"I don't think Moses anticipates that every person reading this book is going to rise up and become a part of the movement," I added. "If for every ten people who read the book only one hops aboard, then that's fine."

Something is better than nothing, someone better than than no one.

I feel that our discussion was a good one, and it's helping me to understand the weaknesses of Moses's approach, as well as its strengths.

This past week I approached the director of the Teaching Fellows program at UNCA, asking her if she thinks she'd be able to interweave a reading of Moses with her program, much as she did with Jonathan Kozol's The shame of the nation last year. I've yet to have a real-time conversation with her on the matter, but from our one e-mail exchange I think she might be up to the collaboration. I'd love to get some of my students on-board with the reading circles. How 'bout it, readers, are you up for it? (Don't try to hide: too many of you have outted yourselves as regular readers for me to think you're not out there!)

I've had some more thoughts about what a more learner-centered Calc I class might look like...having been reminded this past semester just how loathsome "word problems" are to math-minded freshpeople, perhaps it would be best if they spend a semester never seeing a problem that isn't a "word problem." That is, from Day One through Day Sixty (or however many days there are), every example considered would be embedded in the context of some application, no matter how simple or straightforward. No computation would be without at least some interpretation requiring a modicum of extractive analysis. Sure, it would be a bear at first, but the students would grow stronger and stronger as the semester wore on, and by the time they'd get to topics in which "word problems" are traditionally replete (related rates?), it would be nothing new to them, and they'd breeze on through.

Something to think about.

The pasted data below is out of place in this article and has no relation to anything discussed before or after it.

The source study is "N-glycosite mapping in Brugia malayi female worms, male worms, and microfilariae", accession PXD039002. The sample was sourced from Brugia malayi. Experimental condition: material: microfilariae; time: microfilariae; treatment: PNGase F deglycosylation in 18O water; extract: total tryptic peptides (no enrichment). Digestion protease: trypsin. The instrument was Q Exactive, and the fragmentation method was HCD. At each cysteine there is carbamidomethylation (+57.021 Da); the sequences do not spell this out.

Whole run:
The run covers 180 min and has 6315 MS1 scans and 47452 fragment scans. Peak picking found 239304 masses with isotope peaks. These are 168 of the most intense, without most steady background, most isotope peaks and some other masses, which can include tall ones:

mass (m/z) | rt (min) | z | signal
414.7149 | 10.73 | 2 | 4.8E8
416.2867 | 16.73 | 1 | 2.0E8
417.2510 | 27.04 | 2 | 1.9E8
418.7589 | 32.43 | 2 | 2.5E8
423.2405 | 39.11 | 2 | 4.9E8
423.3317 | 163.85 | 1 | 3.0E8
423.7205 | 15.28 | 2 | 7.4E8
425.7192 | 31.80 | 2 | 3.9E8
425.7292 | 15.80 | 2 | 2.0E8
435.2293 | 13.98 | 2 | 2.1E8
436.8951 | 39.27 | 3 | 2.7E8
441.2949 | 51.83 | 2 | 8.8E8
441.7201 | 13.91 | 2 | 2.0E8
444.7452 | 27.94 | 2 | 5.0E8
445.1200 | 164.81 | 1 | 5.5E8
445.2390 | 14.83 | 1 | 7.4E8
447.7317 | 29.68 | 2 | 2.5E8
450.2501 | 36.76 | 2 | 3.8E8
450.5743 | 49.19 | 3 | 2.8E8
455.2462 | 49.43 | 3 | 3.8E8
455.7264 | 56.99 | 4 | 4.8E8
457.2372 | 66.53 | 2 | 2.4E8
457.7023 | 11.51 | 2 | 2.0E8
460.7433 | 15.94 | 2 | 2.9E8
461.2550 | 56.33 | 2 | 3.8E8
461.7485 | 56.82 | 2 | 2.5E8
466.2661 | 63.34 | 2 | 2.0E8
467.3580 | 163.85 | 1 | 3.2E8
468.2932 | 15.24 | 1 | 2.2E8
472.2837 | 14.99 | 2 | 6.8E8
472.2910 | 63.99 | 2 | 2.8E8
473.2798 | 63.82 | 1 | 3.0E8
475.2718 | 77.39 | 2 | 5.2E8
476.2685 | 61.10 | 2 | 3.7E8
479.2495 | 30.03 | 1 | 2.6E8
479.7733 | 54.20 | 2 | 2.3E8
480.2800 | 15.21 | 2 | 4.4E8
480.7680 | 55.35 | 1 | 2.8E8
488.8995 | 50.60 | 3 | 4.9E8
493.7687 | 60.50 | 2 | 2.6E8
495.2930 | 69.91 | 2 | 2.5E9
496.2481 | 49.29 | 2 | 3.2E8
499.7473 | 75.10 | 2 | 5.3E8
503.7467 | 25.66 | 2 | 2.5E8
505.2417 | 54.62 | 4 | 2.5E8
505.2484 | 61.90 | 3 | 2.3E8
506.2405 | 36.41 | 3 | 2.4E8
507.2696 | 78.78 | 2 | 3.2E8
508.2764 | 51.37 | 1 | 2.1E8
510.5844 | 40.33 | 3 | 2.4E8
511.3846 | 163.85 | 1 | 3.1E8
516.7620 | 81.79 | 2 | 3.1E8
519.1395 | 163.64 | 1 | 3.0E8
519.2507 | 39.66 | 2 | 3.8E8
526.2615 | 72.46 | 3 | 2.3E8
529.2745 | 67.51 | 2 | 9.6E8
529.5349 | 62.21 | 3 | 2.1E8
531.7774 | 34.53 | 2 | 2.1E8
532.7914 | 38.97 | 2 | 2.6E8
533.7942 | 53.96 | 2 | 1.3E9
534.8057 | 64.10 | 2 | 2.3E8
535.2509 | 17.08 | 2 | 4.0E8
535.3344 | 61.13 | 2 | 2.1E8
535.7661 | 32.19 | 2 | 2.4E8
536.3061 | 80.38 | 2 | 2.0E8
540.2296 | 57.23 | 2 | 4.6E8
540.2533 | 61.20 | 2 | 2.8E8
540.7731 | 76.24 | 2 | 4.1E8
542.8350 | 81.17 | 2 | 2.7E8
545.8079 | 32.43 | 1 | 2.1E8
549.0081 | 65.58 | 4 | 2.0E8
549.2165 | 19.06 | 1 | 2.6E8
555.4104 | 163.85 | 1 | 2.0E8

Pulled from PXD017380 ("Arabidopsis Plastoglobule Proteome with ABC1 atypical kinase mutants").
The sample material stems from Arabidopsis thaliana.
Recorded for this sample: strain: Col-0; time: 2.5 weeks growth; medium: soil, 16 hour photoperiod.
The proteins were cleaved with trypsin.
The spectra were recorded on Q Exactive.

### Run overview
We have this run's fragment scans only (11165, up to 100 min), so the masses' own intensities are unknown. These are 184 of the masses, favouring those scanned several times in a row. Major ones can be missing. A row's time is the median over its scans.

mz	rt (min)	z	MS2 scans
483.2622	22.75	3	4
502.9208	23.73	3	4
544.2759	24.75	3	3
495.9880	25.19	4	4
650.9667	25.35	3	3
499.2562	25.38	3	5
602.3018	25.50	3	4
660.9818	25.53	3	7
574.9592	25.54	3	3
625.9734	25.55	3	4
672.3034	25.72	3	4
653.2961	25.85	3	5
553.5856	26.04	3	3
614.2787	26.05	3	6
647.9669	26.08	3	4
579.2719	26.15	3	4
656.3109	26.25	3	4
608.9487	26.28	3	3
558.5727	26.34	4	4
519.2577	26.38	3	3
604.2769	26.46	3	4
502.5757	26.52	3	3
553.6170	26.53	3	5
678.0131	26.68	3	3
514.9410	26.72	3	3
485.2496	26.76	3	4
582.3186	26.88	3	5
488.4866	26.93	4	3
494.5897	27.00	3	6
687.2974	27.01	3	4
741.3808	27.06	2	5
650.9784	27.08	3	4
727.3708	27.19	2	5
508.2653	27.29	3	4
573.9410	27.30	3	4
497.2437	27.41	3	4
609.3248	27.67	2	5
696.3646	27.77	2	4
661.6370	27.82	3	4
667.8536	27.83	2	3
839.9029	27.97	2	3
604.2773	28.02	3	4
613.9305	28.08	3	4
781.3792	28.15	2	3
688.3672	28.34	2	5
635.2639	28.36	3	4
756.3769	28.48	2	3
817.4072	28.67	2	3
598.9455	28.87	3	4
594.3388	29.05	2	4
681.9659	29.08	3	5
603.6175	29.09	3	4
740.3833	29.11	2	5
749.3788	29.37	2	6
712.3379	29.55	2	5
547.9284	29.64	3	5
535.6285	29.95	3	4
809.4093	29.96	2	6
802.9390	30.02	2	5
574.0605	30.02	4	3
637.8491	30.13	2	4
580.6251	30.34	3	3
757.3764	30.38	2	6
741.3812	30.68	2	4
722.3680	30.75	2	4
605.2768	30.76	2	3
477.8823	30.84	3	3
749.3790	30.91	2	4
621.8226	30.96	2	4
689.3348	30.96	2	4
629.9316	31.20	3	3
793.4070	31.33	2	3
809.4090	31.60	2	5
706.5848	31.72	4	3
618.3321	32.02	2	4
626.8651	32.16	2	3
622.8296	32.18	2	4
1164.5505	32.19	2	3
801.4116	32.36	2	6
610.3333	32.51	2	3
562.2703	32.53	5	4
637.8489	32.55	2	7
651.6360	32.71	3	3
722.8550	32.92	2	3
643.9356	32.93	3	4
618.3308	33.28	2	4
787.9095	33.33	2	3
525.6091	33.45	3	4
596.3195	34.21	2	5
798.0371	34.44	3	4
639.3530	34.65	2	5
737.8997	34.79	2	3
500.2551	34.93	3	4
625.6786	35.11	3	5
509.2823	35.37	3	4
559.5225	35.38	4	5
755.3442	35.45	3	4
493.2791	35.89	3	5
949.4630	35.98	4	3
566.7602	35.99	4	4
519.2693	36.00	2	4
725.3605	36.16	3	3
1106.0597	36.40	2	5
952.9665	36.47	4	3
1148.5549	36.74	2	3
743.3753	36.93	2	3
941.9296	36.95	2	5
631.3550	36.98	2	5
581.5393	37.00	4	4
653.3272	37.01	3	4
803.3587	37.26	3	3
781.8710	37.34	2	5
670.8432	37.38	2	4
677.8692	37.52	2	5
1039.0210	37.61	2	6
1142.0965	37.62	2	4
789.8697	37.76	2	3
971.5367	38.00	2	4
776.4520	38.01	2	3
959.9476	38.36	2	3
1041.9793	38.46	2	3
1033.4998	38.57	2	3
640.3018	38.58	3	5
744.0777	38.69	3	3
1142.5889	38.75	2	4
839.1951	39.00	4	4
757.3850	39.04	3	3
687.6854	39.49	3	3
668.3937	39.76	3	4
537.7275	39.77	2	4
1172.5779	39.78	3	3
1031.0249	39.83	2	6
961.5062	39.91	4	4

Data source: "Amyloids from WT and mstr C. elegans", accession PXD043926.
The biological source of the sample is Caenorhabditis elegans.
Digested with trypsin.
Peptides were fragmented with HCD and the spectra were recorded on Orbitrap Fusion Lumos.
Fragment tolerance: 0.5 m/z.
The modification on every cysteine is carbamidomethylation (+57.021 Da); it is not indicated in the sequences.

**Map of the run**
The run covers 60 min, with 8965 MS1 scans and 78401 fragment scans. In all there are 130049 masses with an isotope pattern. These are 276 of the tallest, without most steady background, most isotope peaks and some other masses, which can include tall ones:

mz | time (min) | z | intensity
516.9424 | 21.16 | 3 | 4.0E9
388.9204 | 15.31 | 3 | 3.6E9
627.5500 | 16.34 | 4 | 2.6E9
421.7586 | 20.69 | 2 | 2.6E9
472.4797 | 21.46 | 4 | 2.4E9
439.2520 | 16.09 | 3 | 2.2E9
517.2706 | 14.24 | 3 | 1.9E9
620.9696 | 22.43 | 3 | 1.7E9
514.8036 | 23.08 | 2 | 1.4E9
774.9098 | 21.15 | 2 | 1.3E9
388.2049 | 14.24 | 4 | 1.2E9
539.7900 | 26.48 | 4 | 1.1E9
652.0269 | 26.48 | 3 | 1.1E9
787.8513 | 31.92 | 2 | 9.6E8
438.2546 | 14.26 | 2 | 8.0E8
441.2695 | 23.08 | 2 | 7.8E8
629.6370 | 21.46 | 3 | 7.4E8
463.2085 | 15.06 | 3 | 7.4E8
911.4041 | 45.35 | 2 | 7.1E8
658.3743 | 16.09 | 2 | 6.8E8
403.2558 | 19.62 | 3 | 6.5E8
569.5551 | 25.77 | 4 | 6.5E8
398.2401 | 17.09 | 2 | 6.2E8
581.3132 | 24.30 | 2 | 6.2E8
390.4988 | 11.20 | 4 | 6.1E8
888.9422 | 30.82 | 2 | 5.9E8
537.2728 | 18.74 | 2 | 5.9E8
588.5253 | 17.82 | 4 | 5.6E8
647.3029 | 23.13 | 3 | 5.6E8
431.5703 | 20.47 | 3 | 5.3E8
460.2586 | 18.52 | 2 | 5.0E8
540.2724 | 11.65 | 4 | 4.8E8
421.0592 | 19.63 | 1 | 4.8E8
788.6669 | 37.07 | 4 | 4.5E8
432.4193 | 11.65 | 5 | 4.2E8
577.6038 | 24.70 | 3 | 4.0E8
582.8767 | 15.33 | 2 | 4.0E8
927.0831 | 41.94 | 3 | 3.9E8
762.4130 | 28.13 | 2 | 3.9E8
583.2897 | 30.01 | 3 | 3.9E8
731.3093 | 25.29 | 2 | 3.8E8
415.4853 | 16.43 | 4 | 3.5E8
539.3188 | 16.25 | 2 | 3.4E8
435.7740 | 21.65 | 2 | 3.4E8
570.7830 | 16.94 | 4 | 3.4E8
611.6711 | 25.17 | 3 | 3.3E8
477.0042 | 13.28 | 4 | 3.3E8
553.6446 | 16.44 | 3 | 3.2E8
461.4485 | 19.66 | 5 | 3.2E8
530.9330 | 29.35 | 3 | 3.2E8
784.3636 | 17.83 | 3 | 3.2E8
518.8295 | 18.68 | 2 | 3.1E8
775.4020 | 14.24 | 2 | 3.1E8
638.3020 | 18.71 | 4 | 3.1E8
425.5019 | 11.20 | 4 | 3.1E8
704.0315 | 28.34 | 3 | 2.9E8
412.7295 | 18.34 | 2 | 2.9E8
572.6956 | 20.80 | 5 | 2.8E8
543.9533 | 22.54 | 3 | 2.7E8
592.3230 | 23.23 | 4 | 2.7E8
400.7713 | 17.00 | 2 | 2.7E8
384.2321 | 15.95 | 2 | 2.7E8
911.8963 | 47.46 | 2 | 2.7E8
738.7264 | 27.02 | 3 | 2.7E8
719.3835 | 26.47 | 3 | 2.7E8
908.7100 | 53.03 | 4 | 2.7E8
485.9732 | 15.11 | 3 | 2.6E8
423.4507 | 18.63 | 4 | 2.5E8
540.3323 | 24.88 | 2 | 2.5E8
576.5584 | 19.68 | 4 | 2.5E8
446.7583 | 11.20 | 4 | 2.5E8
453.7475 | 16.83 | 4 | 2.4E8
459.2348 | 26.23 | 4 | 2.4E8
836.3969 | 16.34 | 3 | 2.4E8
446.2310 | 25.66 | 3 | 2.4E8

The difficulty, clearly, would come in fitting computations classically done for their own sakes out with realistic applications. I ain't despairing. It can be done, it'll just be difficult.

By the way, for those keeping score at home: I don't think I'm arguing for a return to a "reform" curriculum for calculus. I'm not, for instance, suggesting that the formal definition of a derivative be put off for weeks beyond its natural point of introduction. I'm suggesting that a more "traditional" curriculum be retooled to accommodate meaningful and motivating examples.

Before I close this post, I should mention that tomorrow we try Newton v. Leibniz. I'm happy in that I think both of the primary parties in the trial, in both classes, have done a good job in preparing. The worst-case scenario would have involved Newton and his team damning the torpedoes and cruising ahead with full sail while Leibniz et al. drifted around in front of them on a chunk of creosote-soaked flotsam.

We'll see how it turns out. For the time being, I've got some Mathematica code to write to help me out with my research, and I promised a few Calc I kiddies that I'd try to slap together a practice version of the third mid-semester exam, to be handed out this coming Thursday.